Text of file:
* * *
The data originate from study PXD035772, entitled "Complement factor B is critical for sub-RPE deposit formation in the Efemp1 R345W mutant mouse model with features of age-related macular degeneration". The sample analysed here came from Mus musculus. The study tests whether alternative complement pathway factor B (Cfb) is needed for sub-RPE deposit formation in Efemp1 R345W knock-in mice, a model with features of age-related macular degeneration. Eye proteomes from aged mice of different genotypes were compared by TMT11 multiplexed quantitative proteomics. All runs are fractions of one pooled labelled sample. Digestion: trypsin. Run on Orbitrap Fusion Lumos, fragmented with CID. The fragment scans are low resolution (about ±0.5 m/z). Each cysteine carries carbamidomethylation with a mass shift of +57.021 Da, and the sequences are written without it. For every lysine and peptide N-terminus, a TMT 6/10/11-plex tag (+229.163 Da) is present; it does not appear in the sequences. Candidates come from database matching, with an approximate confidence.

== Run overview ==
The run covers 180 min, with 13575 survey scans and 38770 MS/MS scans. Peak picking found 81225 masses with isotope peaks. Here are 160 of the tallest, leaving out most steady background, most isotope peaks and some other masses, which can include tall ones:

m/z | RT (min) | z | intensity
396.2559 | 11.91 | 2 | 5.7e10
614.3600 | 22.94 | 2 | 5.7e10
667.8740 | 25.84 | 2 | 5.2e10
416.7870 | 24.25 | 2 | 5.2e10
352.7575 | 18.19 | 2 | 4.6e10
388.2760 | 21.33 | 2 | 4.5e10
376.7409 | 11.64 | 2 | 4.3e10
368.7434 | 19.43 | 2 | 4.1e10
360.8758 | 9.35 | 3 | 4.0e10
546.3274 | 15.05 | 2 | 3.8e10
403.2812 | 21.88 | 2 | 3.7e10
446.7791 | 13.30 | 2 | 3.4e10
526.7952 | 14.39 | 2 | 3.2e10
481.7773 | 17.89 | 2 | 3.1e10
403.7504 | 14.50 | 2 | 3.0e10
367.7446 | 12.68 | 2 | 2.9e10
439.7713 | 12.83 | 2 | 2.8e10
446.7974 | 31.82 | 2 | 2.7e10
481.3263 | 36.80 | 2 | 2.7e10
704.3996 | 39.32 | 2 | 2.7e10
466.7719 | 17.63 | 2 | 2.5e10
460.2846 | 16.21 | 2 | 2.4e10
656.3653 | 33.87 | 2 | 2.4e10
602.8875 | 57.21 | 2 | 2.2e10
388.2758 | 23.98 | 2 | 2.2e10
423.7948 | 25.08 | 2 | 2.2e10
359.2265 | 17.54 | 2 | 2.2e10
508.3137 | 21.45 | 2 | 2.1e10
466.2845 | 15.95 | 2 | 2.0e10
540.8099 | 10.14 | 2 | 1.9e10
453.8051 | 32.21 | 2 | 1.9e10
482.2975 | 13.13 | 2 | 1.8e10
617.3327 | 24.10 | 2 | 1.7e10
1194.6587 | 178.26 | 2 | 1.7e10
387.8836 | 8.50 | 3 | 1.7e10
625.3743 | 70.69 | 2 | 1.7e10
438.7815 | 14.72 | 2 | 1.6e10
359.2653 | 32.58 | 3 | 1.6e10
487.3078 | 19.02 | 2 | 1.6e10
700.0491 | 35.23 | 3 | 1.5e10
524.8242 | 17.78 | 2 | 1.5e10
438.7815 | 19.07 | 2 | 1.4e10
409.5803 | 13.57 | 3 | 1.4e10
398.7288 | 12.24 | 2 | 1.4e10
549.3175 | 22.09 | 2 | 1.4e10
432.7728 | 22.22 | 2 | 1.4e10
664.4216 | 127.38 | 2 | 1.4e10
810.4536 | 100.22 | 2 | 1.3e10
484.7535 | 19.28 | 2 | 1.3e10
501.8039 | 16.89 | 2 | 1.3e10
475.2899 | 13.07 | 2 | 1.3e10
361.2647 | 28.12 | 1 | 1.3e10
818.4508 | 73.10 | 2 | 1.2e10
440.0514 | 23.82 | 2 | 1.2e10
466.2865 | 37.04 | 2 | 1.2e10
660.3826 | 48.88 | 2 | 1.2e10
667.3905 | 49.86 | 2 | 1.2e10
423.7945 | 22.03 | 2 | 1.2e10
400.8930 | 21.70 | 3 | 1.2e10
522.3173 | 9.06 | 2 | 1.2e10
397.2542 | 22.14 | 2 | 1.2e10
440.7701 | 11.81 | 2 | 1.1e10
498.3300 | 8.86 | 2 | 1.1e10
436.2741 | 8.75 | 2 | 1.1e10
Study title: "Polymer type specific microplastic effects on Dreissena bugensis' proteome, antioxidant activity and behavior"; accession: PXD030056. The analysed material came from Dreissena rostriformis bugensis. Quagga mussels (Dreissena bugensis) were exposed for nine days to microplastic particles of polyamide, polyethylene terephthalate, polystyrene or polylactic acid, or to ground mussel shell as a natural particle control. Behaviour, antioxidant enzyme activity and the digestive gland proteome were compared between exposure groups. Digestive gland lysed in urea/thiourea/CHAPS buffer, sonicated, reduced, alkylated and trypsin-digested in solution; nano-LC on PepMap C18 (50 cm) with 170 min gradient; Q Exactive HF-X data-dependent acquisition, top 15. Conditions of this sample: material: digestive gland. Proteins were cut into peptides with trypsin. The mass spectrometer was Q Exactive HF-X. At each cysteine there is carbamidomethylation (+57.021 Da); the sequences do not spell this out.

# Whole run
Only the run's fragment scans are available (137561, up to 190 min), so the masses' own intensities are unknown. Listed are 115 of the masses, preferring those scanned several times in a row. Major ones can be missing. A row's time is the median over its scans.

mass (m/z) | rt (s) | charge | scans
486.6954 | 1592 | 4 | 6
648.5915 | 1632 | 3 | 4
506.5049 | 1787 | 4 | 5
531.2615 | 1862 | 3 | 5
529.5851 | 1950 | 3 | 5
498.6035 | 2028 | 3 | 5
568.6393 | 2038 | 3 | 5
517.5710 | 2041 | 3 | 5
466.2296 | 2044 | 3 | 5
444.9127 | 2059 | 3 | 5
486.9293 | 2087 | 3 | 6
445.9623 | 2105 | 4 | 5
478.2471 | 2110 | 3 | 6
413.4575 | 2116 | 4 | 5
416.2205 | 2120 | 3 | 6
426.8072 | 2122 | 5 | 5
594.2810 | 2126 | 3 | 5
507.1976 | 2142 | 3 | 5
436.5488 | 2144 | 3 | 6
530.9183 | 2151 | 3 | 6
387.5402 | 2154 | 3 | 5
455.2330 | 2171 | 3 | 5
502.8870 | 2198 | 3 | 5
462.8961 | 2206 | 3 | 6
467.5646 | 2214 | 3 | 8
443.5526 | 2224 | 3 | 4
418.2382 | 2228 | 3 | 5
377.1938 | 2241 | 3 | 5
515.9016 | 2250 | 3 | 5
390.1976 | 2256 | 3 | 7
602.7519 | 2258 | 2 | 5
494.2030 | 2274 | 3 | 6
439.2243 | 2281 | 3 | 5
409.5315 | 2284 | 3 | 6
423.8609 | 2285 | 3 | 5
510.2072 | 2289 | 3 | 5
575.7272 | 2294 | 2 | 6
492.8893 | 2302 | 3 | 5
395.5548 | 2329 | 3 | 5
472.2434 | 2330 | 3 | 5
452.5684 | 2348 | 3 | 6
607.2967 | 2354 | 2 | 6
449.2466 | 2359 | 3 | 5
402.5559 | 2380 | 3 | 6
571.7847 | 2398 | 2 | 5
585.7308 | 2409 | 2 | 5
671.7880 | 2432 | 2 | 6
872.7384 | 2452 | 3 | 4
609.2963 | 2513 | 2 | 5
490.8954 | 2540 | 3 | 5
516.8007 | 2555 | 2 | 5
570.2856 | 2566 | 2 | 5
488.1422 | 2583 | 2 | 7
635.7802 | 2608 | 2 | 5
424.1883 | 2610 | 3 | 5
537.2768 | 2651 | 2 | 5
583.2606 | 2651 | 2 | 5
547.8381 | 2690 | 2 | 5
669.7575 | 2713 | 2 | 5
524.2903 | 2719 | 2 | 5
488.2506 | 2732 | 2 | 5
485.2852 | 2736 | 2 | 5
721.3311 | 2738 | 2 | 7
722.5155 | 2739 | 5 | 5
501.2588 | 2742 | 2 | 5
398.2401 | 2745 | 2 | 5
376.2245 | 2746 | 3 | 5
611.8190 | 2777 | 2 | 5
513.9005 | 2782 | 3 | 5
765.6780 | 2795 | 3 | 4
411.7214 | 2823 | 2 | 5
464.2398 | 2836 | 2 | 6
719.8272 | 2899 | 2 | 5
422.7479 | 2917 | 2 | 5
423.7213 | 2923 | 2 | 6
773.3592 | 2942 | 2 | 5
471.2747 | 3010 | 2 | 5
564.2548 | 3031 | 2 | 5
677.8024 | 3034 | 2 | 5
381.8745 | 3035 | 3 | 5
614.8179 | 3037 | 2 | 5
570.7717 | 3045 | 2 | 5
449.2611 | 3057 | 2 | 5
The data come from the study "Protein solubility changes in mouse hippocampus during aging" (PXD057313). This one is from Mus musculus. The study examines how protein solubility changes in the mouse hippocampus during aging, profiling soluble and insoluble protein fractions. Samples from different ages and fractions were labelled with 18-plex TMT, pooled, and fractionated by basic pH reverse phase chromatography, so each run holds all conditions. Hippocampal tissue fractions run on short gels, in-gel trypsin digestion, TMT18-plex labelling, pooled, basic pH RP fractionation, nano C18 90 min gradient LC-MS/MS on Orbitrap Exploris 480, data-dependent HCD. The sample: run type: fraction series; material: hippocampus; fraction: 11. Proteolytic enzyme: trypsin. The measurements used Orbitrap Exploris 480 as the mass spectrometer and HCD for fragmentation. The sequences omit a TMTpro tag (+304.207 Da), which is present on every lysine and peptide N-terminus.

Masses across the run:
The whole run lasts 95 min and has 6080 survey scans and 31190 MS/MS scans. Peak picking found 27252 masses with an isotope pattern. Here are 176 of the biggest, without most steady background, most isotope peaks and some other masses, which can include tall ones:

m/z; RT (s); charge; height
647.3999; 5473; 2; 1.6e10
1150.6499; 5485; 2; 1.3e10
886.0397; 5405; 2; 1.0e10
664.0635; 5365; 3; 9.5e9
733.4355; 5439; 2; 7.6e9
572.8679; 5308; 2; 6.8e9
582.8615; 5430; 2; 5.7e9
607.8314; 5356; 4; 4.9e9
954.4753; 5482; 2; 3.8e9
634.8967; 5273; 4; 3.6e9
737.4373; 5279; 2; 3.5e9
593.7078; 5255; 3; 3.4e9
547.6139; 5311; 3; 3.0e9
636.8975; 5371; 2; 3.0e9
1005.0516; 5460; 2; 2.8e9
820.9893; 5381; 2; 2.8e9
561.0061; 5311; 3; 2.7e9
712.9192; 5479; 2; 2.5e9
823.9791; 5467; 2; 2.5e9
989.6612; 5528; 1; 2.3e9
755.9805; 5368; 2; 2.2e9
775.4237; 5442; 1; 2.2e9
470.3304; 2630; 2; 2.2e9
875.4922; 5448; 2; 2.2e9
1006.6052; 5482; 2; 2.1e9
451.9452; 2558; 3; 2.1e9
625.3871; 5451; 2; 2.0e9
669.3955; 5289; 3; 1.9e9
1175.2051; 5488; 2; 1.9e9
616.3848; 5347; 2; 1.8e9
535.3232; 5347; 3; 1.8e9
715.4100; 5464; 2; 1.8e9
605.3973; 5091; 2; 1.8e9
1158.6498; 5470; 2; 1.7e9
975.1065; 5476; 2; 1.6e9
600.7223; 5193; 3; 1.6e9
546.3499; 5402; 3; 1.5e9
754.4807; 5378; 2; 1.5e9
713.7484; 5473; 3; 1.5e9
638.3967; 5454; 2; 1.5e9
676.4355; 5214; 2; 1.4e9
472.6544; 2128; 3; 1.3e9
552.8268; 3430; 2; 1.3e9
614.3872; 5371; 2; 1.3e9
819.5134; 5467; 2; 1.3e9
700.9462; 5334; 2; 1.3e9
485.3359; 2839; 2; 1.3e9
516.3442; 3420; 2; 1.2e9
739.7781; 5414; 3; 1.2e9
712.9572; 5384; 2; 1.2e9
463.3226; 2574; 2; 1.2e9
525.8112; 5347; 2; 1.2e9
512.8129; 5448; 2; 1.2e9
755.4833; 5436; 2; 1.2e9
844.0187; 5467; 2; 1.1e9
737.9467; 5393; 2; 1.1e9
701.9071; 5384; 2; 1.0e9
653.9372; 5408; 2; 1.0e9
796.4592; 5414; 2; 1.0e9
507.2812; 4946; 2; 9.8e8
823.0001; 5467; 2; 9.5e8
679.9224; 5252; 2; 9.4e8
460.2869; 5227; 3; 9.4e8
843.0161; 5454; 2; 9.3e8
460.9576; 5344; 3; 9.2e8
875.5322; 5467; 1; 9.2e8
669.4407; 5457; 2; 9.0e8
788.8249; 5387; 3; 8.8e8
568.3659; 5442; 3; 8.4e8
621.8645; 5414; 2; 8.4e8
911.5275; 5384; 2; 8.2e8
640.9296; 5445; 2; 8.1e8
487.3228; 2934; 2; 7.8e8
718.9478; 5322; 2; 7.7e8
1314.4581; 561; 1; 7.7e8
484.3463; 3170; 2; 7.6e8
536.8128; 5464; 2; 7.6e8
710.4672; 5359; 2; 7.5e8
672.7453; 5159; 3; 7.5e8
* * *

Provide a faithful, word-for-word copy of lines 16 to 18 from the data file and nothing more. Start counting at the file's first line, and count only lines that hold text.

446.7791 | 13.30 | 2 | 3.4e10
526.7952 | 14.39 | 2 | 3.2e10
481.7773 | 17.89 | 2 | 3.1e10